Fourth, although Hong Kong’s political system has elections at the Chief Executive, legislative and district levels, elections in Hong Kong are arguably not meaningful in the sense that voters have votes without influence and power. Even worse, some protestors, from peaceful or violent ones, have appeared to use demonstrations to help themselves get publicly popular, while a minority secretly participated in the violence.

Of course, from the perspective of politicians, they believe in the utility of elections, which can be a barometer of measuring public opinion. The upcoming District Councils elections, if held, would reflect public support of the pro-Beijing and pro-government forces on the one hand and pro-democracy camps on the other.

If the democrats can grasp more seats in District Councils elections, they would be able to grasp more “super-seats” in the Legislative Council in 2020, and to influence the composition of the Chief Executive Election Committee later. Yet, elections have made pro-Beijing and pro-democracy forces act in a disequilibrium.

Both sides have been trying their best to undermine each other through negative campaigns, political accusations, constant struggle, verbal intimidations and physical brawls both inside and outside the Legislative Council. If a political system is working well, the legislature should ideally reflect public opinion and act as an effective bridge between the executive and the citizens. Sadly, the Hong Kong legislature has failed; all the arguments and struggles inside the law-making chamber has exacerbated Hong Kong’s political disequilibrium.

Fifth, although the political institutions of Hong Kong are legacies of the British rule, the personal factor has been contributing to the current chaos and disequilibrium.

While the outbreak of the bird flu in Hong Kong in December 1997 led to the immediate formation of a cross-departmental coordination committee chaired by the former Chief Secretary Anson Chan to tackle the crisis, the entire protest crisis since June 2019 has not seen the establishment of such coordination committee until mid-November, when Chief Secretary Matthew Cheung eventually announced the formation of a similar committee to tackle the transport chaos, educational issues and other matters resulting from the protests.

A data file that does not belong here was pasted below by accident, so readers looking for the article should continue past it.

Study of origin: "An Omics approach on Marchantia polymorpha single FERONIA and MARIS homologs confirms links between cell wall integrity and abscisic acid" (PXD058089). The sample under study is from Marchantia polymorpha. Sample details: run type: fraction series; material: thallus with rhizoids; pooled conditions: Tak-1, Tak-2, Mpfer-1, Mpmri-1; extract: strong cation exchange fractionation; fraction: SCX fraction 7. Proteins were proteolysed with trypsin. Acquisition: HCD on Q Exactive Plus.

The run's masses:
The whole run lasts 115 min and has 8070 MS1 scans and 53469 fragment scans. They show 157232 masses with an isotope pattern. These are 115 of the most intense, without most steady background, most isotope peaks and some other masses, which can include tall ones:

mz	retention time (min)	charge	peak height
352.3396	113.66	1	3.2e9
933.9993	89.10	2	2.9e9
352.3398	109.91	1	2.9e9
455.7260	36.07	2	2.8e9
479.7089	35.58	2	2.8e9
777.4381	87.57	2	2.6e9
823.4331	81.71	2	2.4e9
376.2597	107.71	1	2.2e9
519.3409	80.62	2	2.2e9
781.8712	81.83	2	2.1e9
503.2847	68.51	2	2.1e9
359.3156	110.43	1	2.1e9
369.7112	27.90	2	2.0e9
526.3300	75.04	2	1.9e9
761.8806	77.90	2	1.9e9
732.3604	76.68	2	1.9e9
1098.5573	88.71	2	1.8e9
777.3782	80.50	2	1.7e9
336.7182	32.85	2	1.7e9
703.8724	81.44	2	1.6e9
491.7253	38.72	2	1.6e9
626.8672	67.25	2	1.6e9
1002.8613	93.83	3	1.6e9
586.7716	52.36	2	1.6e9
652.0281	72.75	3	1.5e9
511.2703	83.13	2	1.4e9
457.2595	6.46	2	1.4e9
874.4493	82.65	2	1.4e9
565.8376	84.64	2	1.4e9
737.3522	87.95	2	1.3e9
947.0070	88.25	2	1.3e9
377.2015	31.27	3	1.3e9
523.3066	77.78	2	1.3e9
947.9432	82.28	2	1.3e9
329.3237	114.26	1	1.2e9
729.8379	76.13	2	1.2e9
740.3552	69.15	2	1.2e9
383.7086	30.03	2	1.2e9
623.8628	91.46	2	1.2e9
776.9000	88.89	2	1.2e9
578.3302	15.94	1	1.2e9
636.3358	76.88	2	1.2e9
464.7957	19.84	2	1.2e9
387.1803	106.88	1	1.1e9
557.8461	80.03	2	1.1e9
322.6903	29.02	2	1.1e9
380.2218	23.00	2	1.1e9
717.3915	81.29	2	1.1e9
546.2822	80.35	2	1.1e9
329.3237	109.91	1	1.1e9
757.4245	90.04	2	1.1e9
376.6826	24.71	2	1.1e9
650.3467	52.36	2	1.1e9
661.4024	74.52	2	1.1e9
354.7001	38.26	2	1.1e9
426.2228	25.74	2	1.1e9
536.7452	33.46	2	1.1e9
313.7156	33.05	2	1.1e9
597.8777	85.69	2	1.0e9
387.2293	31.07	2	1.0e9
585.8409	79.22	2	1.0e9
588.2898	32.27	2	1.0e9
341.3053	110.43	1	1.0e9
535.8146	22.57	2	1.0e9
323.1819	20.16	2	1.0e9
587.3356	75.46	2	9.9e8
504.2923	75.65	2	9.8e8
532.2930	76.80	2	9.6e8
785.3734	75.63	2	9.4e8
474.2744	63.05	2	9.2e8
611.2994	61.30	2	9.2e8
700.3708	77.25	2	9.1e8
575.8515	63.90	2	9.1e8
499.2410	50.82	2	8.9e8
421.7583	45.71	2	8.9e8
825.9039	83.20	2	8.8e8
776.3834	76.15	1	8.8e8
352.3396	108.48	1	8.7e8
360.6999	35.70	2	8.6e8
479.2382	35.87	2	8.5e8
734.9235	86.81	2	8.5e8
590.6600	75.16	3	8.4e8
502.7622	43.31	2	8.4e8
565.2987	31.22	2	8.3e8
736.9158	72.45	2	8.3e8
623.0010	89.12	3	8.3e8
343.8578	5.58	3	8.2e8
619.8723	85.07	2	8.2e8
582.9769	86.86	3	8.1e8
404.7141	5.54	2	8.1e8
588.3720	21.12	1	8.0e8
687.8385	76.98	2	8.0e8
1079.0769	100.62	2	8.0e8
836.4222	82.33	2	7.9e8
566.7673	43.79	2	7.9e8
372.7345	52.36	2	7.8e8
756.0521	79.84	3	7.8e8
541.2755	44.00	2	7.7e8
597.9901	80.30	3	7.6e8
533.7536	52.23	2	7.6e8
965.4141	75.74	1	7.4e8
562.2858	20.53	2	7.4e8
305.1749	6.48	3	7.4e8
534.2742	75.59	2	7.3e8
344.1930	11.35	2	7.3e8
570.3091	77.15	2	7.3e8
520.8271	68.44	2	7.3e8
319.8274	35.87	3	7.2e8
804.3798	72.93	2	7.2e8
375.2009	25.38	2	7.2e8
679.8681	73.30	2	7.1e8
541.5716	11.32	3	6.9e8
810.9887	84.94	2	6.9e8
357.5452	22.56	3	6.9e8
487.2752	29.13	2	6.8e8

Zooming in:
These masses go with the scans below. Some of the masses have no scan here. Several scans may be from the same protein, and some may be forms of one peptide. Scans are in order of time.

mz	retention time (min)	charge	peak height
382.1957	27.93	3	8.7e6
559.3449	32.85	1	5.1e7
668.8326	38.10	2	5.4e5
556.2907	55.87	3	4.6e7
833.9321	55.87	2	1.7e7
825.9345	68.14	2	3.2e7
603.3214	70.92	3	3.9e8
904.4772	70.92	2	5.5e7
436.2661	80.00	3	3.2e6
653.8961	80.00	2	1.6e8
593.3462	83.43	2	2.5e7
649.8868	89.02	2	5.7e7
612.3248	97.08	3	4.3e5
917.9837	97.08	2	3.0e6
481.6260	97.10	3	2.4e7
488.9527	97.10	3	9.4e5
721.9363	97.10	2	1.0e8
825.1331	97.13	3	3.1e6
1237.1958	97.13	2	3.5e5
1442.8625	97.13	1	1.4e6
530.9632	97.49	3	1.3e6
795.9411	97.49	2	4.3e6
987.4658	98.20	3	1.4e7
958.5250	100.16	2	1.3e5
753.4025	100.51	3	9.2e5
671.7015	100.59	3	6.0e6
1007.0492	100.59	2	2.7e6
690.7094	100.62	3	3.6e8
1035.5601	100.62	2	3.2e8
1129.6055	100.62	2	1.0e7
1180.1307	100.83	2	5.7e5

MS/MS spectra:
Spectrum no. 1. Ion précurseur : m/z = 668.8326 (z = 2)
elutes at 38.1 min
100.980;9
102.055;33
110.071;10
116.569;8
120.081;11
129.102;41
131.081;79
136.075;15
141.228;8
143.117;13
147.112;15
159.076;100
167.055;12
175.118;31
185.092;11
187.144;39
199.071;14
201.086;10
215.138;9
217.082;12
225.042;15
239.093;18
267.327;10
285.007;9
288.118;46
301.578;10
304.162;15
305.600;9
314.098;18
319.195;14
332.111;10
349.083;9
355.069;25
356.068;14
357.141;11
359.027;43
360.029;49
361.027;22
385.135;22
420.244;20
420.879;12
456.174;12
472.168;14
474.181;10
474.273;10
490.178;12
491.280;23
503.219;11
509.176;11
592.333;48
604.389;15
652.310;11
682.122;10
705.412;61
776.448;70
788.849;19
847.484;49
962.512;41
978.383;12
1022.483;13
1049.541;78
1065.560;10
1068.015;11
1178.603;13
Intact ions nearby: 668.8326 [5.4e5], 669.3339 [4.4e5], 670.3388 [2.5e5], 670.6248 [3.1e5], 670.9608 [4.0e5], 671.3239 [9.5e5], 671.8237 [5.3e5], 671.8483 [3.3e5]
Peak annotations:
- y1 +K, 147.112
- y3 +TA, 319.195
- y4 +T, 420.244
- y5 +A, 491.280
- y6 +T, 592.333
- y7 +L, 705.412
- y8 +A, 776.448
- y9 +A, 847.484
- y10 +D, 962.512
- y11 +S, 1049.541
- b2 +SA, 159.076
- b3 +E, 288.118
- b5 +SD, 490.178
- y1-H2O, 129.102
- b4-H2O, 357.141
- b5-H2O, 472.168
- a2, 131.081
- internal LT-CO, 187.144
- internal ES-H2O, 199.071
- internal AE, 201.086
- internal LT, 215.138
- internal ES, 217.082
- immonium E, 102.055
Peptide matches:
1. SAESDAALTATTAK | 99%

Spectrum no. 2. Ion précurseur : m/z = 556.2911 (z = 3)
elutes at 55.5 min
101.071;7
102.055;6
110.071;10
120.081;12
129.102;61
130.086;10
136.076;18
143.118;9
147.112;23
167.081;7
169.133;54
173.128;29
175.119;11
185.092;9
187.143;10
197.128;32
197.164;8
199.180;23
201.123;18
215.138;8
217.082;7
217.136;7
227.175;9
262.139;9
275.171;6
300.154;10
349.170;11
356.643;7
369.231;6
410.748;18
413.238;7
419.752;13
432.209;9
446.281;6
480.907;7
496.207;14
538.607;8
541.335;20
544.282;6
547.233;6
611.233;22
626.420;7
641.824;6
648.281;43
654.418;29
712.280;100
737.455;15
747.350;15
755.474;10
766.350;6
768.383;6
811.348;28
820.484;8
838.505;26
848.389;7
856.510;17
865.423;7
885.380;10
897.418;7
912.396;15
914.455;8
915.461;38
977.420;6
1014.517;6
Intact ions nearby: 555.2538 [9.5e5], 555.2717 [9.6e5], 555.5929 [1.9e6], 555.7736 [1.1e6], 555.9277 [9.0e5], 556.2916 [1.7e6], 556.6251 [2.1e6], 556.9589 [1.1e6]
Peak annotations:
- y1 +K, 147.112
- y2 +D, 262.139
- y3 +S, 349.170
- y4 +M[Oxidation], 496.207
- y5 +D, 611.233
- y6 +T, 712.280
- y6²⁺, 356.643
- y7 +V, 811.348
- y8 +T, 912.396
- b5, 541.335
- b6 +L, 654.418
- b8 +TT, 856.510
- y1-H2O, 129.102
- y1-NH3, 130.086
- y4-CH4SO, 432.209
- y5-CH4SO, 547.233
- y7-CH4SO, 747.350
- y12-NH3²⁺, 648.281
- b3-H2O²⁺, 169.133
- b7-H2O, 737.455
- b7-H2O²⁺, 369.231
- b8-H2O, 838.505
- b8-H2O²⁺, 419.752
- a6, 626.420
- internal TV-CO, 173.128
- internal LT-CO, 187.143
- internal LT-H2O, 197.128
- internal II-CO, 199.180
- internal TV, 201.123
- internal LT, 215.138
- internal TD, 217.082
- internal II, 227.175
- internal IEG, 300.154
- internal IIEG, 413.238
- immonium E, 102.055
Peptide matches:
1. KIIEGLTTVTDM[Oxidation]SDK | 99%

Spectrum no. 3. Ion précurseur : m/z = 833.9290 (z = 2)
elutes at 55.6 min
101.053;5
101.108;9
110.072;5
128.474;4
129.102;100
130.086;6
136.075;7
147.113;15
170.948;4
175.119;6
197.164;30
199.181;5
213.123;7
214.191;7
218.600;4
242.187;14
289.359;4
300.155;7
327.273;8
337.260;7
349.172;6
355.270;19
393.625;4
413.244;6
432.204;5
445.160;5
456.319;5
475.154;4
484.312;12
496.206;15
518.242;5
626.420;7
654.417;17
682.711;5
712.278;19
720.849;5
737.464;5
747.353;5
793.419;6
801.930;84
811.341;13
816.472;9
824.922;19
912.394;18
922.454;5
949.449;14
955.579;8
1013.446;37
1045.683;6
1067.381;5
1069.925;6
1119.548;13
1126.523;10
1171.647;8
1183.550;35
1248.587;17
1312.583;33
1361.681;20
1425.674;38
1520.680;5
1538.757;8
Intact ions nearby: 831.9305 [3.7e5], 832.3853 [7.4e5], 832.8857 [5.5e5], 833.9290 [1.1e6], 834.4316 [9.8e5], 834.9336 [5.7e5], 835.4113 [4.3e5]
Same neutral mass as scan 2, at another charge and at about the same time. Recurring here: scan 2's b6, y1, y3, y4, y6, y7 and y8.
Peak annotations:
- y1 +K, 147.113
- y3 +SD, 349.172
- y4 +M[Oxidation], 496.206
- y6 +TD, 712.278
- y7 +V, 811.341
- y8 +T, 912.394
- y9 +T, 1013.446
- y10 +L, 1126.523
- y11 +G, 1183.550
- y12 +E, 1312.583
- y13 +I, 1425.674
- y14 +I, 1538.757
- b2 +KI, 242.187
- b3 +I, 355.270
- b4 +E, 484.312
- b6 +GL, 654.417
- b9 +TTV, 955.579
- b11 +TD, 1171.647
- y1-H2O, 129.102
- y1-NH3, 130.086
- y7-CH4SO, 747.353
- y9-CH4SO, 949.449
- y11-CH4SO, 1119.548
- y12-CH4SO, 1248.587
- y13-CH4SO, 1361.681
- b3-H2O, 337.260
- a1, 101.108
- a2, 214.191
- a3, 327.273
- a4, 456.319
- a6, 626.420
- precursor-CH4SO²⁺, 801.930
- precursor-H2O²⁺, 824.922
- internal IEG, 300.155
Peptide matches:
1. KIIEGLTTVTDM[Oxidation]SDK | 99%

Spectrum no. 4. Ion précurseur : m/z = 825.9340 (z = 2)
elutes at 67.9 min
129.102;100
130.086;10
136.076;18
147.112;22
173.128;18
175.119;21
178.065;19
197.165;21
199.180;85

The clumsy and sluggish way in which the Hong Kong government is handling the ongoing protests explain the serious disequilibrium of the political system. Chief Executive Carrie Lam has not yet listened to the public calls for the establishment of an independent commission of inquiry into police action and operation, mostly because of her concern about police opposition and morale.

She rejected the idea of setting up a reconciliation committee much earlier so that the members of the public could feel some kind of redress from such committee, especially those arrested citizens who hoped for a possible amnesty or pardon from the Chief Executive. Hard-liners in the Hong Kong government insist that those who break the laws must face court trials first before any amnesty is considered.

Yet, they have forgotten that Governor Murray MacLehose granted an amnesty to corrupt police before January 1977 when his new Independent Commission Against Corruption sparked a police mutiny. The failure of the Hong Kong leadership to deal with crisis through the adoption of a flexible and swift approach explains the disequilibrium of the political system.

In short, the ongoing chaos in Hong Kong’s political system can be explained by five major factors: the power struggles between some Hongkongers and the Chief Executive, on the one hand the between them and Beijing on the other hand; the central authorities’ drift toward a hard-line approach to handling Hong Kong matters and their different legal political culture; the absence of any effective intermediaries or middlemen in the ongoing political and power struggles; the peculiar impacts of elections that appear to be influential but which has been generating highly calculated moves by all kinds of power-hungry political actors; and the personal factor of leadership that fails to deal with crises non-bureaucratically, swiftly and flexibly.

If the political actors of Hong Kong do not humbly reflect upon their own weaknesses, the disequilibrium of Hong Kong’s political system would likely continue from now to 2047.